“I felt like I shouldn’t let myself be overcome by nerves or anything, and I should just really focus on playing tennis because that’s what’s gotten me to this point,” Osaka said.
The lone break of Osaka’s serve came early in the second set, giving Williams a 3-1 lead. But as quickly as Osaka appeared to lose control of the set, she gained it back—and Williams unraveled. On the first point of the set’s fifth game, Osaka smacked a forehand winner down the line off Williams’s first serve. Williams won the next two points, but then double faulted twice consecutively. On break point, after a short exchange of groundstrokes, Williams hit a backhand into the net. In frustration, she smashed her racket, drawing a code violation for racket abuse—a point penalty after the earlier warning for coaching.
Osaka held serve to level the score at 3-3, and then broke Williams the following game, coolly slapping a forehand winner past Williams at 30-40 to clinch the break. After Williams sat down in her chair, she continued to berate the chair umpire, blasting him for the earlier coaching violation. And that’s when she called him a “thief,” prompting a code violation for verbal abuse.
After a protracted argument with officials, Williams accepted her penalty—begrudgingly, to be sure—while the crowd booed loudly. Williams then held serve, giving Osaka the chance to close out the match at 5-4. And once again, Osaka showed the imperturbability that characterizes her on-court demeanor: After Williams ramped up the pressure by saving one match point, Osaka ripped a 114-mph serve winner to clinch her first major.
Osaka smiled and pulled her visor over her eyes. There was no dramatic fall to the ground or raise of the arms. It was a muted celebration befitting a player who stood out these last two weeks for her levelheadedness. “To have a huge reaction isn’t really me in the first place,” Osaka said. “It just still didn’t really feel that real.”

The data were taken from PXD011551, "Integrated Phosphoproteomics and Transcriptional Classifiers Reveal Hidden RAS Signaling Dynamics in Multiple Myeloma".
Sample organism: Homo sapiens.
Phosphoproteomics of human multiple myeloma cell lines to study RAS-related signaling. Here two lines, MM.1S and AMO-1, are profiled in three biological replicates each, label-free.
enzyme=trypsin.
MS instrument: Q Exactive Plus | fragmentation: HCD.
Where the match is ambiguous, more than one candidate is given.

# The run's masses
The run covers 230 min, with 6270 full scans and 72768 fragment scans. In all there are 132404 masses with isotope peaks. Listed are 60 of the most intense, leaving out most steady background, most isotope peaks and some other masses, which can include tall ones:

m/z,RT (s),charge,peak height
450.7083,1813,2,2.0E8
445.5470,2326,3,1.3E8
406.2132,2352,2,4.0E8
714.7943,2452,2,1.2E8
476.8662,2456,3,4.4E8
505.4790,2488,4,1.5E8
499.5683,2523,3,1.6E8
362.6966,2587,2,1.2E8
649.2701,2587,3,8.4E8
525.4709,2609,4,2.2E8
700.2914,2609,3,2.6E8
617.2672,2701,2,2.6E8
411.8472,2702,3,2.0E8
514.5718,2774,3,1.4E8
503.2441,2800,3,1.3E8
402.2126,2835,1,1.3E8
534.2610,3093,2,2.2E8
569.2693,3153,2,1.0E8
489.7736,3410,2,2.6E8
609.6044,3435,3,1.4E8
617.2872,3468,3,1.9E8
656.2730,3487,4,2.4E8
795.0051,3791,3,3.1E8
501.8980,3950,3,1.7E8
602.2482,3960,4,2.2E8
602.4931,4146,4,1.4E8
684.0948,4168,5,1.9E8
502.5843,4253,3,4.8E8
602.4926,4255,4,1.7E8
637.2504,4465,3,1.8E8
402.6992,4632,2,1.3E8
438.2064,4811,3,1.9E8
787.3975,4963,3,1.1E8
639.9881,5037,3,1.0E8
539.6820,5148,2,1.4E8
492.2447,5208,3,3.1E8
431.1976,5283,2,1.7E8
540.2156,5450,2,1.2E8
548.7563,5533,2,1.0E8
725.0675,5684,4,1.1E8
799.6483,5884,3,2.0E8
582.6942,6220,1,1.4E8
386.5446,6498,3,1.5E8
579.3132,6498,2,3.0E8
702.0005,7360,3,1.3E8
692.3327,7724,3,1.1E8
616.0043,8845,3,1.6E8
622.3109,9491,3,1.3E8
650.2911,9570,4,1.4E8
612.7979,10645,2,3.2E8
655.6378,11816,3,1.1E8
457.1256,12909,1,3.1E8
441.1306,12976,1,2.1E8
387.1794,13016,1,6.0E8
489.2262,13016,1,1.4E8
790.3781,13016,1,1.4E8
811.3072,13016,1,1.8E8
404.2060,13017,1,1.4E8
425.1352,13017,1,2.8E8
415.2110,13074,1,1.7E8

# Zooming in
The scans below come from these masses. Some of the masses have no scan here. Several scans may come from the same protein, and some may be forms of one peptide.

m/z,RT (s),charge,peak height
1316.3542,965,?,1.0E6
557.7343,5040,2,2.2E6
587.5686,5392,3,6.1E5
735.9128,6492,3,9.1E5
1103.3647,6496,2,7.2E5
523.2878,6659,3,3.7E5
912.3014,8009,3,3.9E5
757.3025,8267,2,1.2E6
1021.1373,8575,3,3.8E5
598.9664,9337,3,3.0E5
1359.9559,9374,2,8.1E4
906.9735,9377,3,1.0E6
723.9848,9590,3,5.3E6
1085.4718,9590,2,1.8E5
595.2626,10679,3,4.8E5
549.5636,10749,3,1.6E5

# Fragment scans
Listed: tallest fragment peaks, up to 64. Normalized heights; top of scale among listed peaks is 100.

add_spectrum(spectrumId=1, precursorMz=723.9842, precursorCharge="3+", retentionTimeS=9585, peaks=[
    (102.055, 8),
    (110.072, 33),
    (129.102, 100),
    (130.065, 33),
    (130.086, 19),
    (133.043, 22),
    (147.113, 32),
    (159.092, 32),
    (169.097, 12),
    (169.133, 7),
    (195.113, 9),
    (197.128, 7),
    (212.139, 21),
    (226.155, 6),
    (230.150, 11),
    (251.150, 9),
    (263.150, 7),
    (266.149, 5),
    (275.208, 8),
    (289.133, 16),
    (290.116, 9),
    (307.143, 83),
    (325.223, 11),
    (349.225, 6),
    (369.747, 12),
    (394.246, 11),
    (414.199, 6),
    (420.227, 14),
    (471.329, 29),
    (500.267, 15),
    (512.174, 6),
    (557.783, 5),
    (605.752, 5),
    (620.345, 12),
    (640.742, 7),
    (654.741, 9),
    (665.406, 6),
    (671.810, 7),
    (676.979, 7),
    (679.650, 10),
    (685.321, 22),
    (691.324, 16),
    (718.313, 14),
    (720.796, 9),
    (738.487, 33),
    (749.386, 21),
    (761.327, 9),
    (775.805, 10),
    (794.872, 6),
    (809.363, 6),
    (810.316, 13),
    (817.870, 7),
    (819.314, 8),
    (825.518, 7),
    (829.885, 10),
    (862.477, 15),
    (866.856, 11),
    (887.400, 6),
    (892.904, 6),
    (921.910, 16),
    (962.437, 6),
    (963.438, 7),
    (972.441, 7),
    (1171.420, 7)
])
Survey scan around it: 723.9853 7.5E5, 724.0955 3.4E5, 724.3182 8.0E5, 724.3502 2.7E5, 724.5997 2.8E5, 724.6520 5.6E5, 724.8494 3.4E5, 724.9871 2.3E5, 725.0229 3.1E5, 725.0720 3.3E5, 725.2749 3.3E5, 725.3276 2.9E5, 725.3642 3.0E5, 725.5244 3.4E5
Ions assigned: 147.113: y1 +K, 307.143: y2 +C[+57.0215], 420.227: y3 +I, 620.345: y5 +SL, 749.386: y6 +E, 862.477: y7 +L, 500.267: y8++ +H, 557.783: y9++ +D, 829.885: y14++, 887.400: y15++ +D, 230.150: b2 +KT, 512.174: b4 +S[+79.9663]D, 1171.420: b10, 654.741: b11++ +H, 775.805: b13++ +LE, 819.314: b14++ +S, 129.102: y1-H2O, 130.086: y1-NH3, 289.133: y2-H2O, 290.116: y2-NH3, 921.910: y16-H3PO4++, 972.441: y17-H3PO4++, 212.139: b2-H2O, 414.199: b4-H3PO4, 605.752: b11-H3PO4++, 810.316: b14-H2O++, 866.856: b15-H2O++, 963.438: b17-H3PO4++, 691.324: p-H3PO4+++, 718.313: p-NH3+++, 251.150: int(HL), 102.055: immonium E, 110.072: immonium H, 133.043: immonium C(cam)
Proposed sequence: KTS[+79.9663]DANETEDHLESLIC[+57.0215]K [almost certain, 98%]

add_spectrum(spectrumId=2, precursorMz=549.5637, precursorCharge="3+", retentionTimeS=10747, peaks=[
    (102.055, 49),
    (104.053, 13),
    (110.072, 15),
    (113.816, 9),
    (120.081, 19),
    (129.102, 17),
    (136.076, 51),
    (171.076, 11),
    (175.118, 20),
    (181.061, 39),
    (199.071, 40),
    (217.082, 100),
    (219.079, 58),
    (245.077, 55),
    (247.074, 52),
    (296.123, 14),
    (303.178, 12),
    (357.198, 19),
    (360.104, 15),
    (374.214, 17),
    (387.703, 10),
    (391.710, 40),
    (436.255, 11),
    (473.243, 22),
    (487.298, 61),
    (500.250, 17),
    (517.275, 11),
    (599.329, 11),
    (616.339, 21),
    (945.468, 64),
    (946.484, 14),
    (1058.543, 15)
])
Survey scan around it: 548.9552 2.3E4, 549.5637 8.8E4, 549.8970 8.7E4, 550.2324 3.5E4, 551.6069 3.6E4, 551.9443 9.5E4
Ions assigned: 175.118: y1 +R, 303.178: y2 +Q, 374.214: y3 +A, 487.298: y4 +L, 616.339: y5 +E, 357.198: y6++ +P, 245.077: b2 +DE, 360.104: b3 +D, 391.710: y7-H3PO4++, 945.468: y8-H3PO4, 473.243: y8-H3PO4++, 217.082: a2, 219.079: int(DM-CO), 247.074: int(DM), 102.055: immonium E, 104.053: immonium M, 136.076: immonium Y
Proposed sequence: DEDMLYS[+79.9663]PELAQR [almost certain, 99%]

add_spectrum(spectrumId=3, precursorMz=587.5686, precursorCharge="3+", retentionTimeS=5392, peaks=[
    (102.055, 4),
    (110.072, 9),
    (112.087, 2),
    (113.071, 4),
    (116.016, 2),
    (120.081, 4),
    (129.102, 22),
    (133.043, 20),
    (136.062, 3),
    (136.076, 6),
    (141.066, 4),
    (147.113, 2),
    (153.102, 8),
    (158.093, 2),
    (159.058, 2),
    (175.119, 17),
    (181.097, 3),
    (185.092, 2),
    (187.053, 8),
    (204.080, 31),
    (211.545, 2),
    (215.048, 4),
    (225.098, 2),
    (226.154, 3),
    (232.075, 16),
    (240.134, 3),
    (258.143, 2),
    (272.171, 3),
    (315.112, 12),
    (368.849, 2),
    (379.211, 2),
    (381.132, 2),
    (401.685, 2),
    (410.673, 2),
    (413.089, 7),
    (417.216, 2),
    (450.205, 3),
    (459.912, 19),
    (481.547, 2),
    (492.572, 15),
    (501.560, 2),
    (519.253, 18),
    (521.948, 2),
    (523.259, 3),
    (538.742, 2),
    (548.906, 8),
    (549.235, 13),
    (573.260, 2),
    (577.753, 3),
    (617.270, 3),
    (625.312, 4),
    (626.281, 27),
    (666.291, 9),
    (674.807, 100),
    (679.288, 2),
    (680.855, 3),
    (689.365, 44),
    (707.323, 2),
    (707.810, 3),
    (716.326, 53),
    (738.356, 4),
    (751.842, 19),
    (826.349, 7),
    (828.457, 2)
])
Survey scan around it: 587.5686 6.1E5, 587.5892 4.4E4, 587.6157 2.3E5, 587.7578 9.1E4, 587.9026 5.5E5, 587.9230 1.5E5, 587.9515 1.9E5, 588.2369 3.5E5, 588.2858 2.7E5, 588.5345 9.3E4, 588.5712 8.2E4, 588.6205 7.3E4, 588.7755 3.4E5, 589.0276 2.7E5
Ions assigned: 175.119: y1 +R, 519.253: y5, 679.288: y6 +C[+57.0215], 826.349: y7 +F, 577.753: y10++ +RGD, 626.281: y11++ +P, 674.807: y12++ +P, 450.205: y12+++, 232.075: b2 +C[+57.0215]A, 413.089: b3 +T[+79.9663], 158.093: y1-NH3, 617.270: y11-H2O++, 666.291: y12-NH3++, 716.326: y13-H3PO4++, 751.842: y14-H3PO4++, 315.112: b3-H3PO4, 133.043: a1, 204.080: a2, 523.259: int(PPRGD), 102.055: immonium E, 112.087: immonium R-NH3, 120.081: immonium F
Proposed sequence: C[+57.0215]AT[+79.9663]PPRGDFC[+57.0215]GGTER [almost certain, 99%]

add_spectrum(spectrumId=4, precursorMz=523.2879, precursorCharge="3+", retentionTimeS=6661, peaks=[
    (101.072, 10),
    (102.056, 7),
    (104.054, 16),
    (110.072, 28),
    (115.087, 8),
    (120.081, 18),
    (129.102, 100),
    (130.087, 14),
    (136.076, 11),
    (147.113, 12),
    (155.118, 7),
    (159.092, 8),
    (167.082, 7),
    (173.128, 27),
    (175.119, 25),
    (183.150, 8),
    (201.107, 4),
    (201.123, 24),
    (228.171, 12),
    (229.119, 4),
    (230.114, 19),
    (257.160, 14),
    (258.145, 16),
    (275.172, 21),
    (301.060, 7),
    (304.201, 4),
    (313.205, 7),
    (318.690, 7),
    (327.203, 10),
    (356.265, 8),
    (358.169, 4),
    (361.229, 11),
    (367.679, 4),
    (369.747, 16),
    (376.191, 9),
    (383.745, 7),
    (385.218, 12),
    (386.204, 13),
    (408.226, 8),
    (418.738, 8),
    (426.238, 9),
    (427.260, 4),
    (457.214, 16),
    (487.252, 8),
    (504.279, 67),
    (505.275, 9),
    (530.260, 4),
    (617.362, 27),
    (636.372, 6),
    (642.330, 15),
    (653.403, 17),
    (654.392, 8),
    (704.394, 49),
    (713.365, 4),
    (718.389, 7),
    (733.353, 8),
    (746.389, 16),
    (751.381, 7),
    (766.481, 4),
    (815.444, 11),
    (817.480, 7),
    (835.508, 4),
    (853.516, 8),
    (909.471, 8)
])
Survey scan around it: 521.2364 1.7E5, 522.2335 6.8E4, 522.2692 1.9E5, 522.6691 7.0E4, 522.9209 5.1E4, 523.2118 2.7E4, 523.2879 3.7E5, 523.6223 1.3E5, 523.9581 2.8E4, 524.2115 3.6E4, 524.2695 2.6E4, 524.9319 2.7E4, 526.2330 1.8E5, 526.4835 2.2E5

But when Williams congratulated her, the gravity of her victory started to set in.
“When I step onto the court, I feel like a different person. I’m not a Serena fan—I’m just a tennis player playing another tennis player,” Osaka said. “When I hugged her at the net, I felt like a little kid again.”
The chair umpire’s management of the match, and whether Williams deserved to be assessed a game penalty for calling him a “thief,” have so far overshadowed Saturday’s result. But Williams’s complaints, however fair or unfair, shouldn’t take away from one of the most impressive Grand Slam runs in recent memory. Osaka dropped just 34 games and one set the entire tournament, and she won what was essentially a road match in the final. We’ll remember Saturday as the moment she became a genuine star.
To her credit, Williams tried to put the spotlight back on Osaka after the match. “Let’s make this the best moment we can,” Williams implored the crowd during the trophy ceremony. “Let’s give everyone the credit where credit’s due. Let’s not boo anymore.” The crowd roared—though it wasn’t clear for whom they were cheering.
A few minutes later, as Williams stood to the side, Osaka lifted the trophy, softly smiling. It was her moment, even if it didn’t feel that way.